Before anything else, I have to say that I'm not a photographer. Not by a long shot. I used to think that it wasn't in my character. I would say that I preferred to experience things, not document them. I disliked the growing trend of humongous-obnoxious SLR cameras becoming commonplace. My attitude towards photography changed when our son was born, and after a fair amount of research, I realized the only tool for me was a Micro Four Thirds camera. To my utmost surprise, I really took to photography and it's been a source of joy these past few years.
As a former tech journalist, I jumped into photography knowing more than usual, maybe too much. I used to write about the gear. I had worked with some of the country's best photographers. Since day one, I've been trying to get my craft (and my modest collection of gear) up to snuff.
Here I am now, reviewing camera gear. But not because I'm any kind of expert. Sure, I think I have a knack for explaining complex technical things simply, but mostly I'm reviewing stuff just for fun. Yes, I have some experience reviewing gadgets, including some cameras. More than anything though, this is just something I want to share. It has worked for me, it's made me happy, and I have some neat photos of my kid. Some like-minded person out there may find this post useful and entertaining. This review is based on real world usage. And photos really do speak for themselves, so even if I do my worst, the photos should be able to tell you something.
Okay that's out of the way. Without further ado, here's the full review of the Olympus M. Zuiko 45mm f/1.8.
Build and Handling
A lot has been said already about this lens, so I'll try not to repeat what others have said. On the camera, the lens looks great. It feels heavier (and hence more serious) than the 14-42mm kit lens. They're both made of plastic, but the 45mm manages to come out on top. You'd think it were made of metal until you look closer.
A number of people have complained about the removable end where the lens hood (sold separately) screws on. I didn't find it to be troublesome, but it depends on how you hold the camera. It could get in the way for some people, but mostly, I don't think it's anything to worry about.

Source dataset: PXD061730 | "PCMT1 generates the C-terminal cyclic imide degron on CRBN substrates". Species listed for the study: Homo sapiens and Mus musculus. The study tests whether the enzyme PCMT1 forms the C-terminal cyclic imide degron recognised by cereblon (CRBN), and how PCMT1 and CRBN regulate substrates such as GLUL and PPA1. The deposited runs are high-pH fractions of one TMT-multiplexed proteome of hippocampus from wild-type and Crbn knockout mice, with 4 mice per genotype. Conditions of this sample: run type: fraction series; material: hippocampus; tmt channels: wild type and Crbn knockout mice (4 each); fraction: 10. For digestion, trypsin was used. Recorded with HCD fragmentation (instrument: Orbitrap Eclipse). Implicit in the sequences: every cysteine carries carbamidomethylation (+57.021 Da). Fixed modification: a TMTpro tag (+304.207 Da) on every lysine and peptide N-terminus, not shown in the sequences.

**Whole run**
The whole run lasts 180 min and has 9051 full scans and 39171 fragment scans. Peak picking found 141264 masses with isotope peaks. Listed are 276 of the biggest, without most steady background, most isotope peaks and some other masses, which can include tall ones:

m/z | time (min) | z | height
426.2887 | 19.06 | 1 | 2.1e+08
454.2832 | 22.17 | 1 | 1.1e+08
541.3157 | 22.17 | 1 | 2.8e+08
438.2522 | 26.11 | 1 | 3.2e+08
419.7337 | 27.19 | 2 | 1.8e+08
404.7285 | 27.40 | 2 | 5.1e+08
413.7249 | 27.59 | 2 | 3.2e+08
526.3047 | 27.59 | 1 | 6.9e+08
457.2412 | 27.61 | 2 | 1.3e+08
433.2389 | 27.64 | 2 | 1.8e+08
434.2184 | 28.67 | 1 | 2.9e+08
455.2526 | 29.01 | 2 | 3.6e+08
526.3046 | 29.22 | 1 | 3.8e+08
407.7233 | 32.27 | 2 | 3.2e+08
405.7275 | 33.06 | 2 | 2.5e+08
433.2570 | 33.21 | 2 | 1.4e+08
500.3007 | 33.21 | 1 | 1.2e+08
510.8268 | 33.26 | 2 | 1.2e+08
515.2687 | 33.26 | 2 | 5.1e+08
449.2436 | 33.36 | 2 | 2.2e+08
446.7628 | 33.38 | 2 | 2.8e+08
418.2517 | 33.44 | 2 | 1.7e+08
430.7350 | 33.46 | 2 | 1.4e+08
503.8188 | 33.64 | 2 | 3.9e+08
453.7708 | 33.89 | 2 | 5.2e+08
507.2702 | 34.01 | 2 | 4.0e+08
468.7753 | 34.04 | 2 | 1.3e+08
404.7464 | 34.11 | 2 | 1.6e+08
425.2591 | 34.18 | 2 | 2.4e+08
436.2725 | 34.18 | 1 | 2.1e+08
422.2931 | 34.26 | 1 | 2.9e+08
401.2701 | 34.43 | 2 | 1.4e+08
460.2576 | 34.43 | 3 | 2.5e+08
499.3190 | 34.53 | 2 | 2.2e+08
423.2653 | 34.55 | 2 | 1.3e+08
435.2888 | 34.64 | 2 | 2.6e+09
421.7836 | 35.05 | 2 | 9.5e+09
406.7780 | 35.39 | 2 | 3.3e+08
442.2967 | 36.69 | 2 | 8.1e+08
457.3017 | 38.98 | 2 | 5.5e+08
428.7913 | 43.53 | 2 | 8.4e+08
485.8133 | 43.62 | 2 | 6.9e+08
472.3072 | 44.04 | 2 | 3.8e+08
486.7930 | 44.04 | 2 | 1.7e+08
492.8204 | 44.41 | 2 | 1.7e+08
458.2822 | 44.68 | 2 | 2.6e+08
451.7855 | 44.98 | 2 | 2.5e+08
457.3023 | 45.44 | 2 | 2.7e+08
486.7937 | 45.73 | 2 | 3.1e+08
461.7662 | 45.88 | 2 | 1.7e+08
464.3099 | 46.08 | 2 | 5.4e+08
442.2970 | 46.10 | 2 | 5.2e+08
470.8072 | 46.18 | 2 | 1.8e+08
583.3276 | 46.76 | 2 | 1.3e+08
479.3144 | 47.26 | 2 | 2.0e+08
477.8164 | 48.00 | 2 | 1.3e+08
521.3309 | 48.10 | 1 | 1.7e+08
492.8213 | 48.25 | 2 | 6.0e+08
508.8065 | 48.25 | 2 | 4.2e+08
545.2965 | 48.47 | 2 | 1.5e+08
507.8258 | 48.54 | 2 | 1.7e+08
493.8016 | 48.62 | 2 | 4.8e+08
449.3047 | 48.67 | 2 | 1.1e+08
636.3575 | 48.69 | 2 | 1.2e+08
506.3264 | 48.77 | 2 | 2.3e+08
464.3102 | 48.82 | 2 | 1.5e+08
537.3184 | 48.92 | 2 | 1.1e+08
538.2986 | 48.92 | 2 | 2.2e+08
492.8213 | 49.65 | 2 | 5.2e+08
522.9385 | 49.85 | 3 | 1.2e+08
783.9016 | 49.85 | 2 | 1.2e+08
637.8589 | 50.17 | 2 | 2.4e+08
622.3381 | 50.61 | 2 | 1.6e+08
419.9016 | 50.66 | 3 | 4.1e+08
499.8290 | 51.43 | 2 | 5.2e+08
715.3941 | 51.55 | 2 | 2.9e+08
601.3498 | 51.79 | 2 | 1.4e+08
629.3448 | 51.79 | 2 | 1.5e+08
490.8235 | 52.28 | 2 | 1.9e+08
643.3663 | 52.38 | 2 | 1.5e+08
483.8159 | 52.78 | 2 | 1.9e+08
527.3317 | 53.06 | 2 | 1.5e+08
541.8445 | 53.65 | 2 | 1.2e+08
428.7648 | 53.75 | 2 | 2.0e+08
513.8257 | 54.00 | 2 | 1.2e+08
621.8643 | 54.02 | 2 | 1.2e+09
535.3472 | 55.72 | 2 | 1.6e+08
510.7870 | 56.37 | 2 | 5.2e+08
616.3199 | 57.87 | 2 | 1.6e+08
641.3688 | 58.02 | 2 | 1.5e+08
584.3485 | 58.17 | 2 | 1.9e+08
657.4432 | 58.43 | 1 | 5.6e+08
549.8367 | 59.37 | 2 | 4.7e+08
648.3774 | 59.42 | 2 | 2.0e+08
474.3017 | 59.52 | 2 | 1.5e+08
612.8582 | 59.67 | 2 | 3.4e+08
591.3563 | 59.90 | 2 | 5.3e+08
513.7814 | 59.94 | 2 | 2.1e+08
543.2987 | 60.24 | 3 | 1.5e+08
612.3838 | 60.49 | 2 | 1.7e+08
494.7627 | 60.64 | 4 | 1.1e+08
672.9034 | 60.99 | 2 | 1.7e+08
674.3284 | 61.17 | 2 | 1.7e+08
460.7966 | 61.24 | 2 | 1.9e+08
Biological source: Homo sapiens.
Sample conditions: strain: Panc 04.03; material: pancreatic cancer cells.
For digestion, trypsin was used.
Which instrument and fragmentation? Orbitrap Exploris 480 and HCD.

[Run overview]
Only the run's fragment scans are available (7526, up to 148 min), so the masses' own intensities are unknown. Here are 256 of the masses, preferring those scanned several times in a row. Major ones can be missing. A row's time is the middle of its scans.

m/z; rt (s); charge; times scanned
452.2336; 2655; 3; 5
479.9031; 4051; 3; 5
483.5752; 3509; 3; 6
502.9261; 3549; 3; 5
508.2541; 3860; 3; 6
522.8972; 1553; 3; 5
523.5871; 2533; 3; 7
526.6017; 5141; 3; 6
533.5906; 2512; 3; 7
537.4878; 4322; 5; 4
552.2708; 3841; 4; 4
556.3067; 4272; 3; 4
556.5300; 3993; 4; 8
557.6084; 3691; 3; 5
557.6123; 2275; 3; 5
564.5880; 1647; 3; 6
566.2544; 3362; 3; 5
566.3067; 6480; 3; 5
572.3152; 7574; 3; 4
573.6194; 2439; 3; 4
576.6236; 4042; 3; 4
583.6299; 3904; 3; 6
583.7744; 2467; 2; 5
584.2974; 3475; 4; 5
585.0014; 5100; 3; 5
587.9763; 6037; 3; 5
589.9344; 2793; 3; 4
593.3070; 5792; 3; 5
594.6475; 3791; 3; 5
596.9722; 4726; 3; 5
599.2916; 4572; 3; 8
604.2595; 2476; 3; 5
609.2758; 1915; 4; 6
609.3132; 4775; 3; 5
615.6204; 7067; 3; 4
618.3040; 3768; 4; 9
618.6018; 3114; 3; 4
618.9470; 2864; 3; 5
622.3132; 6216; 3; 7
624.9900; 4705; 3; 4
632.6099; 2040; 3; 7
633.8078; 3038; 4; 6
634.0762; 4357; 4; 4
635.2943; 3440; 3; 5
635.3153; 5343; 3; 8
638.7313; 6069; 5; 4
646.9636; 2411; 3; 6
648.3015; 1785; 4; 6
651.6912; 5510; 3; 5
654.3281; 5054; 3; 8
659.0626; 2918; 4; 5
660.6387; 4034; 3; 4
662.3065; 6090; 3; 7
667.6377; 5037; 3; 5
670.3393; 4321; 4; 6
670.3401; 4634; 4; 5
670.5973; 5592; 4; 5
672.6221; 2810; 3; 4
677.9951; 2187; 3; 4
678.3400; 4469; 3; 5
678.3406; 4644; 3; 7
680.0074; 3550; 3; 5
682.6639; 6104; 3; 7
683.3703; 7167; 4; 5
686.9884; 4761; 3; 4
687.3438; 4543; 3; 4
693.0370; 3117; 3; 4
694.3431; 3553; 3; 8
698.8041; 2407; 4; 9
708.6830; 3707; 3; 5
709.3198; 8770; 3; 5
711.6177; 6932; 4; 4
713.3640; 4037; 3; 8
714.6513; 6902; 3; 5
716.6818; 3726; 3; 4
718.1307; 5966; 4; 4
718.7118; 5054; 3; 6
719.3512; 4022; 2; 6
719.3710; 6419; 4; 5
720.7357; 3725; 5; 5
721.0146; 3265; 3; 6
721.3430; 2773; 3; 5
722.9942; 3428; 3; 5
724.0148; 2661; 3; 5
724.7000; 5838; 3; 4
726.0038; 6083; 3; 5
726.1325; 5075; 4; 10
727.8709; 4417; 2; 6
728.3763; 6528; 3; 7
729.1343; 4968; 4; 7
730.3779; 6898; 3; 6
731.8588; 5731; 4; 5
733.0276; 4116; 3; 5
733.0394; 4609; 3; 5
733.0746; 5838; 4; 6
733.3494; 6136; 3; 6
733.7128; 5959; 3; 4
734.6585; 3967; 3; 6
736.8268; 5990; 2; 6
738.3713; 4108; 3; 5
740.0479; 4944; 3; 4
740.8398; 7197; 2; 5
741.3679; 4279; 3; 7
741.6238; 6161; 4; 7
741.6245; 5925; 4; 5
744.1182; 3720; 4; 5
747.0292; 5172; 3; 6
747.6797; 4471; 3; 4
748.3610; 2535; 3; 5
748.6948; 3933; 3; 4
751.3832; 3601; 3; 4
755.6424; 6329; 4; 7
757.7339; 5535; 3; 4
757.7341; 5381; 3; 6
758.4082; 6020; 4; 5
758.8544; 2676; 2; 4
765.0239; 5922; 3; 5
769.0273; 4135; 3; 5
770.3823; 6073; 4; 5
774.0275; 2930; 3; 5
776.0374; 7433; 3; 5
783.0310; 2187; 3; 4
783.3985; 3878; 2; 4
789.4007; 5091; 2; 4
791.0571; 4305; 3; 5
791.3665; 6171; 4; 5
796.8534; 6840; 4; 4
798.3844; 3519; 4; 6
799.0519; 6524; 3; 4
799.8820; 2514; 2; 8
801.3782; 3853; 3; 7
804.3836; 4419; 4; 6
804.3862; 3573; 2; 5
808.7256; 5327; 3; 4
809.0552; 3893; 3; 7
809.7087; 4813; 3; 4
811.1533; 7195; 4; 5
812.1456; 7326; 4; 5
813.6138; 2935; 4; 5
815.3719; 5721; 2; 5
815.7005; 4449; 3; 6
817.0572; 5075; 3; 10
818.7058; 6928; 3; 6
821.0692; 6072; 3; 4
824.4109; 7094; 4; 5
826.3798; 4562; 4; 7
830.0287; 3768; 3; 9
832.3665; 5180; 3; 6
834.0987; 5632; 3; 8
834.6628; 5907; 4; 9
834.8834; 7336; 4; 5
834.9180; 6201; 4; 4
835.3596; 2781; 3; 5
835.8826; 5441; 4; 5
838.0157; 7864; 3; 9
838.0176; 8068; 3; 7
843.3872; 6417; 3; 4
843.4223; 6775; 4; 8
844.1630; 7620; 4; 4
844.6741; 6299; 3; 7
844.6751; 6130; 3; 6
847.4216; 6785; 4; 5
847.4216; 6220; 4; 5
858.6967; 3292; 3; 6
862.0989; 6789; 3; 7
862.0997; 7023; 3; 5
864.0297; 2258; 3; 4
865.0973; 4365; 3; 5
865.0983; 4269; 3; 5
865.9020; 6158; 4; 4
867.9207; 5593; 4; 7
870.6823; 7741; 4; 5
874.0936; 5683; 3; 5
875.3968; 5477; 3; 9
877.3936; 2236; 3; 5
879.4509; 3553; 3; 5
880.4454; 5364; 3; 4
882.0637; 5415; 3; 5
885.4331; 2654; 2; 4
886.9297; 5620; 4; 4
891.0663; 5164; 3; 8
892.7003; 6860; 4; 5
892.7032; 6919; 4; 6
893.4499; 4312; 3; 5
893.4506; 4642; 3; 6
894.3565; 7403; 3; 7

I will complain about the price of that lens hood. It just makes no sense. And as one pro photographer told me, "Lens flare? Cover the top of the lens with your hand."
Other than that, it's a drop dead simple lens. It's a prime so there's no zoom ring, just a focus ring. The focus ring is an electronic one, so it's hard to tell where exactly you are if you're used to manual lenses.
Autofocus with the E-P3 and the 45mm is an absolute joy. Focus locks instantly and rarely ever goes into that backward and forward hunting for focus snafu, except in very dark situations, which is to be expected. This fast AF lock is no surprise as the 45mm was made to work with the E-P3's autofocus, and it really works.
Image Quality - Portraits
I thought I would find this focal length troublesome, having a couple of 100mm equivalent lenses in my collection. I was pleasantly surprised to find that 90mm is much easier to use. The 10mm difference is significant. That said, I did find myself backpedaling a lot and cropping people accidentally.
(Some street photographers also prefer a longer focal length to get close to their subject without actually getting close. I wish I could say I tried this, but I'm no street photographer, that's for sure.)
Once you do get used to the focal length, you'll find the images to be very intimate and plenty sharp. If faces are your landscape, you'll never tire of shooting with this lens.
I found the results to be quite sharp even wide open at f/1.8, and I have to say that shooting at that aperture is a real treat. I may never go back to zoom lenses with their relatively slow apertures!
Just how sharp is it? Well, I'd say it's sharper than the Panasonic 20mm. That lens is no slouch.
Of course, the additional bonus of a long focal length AND a wide aperture is bokeh or background blur. With the Olympus 45mm, you get lots of that. Leica fanatics prize smooth and creamy bokeh and this lens delivers bokeh with those characteristics. (Personally, I find oddly shaped bokeh to be interesting, but to each his own.)
|ISO 400, f/1.8, 1/250|
|My niece and nephew playing with Siri. I love how it feels like you're huddling with them when I was actually quite far.|
|ISO 200, f/1.8, 1/1250|
Image Quality - Other Situations
Just because it's a portrait lens, doesn't mean you have to use it only for portraits. Here are some mandatory flower photos.
|ISO 200, f/1.8, 1/4000|
|There are ants on the flower if you look closely.|
This is NOT a macro lens. The minimum focusing distance doesn't bother me so much. It's middle of the road at 0.5m. You can still get your lens close enough to the pretty flowers. If you want macro, you'd best look at Panasonic's portrait AND macro lens for M43. It's not as fast as this lens though.
|ISO 200, f/4.5, 5.0 secs|
This lens is by no means ideal for landscape photos, but I say rules were made to be broken. Shot this during New Year's Eve. Again, I was very happy with the sharpness here. If I had known this, I might have actually charged my battery on that day. Hahaha! My pleasant shooting experience was over by 11:00pm.
It's easy to recommend this lens to anyone with a Micro Four Thirds camera. I'd say 99% of us buy a camera to shoot our friends and family, and this lens was made for that. It's capable of taking some very beautiful photos with super creamy bokeh. So what's not to love? Macro would have really made this a killer lens, but even without that, this lens is a solid performer and quite reasonably priced. It's a joy to shoot with.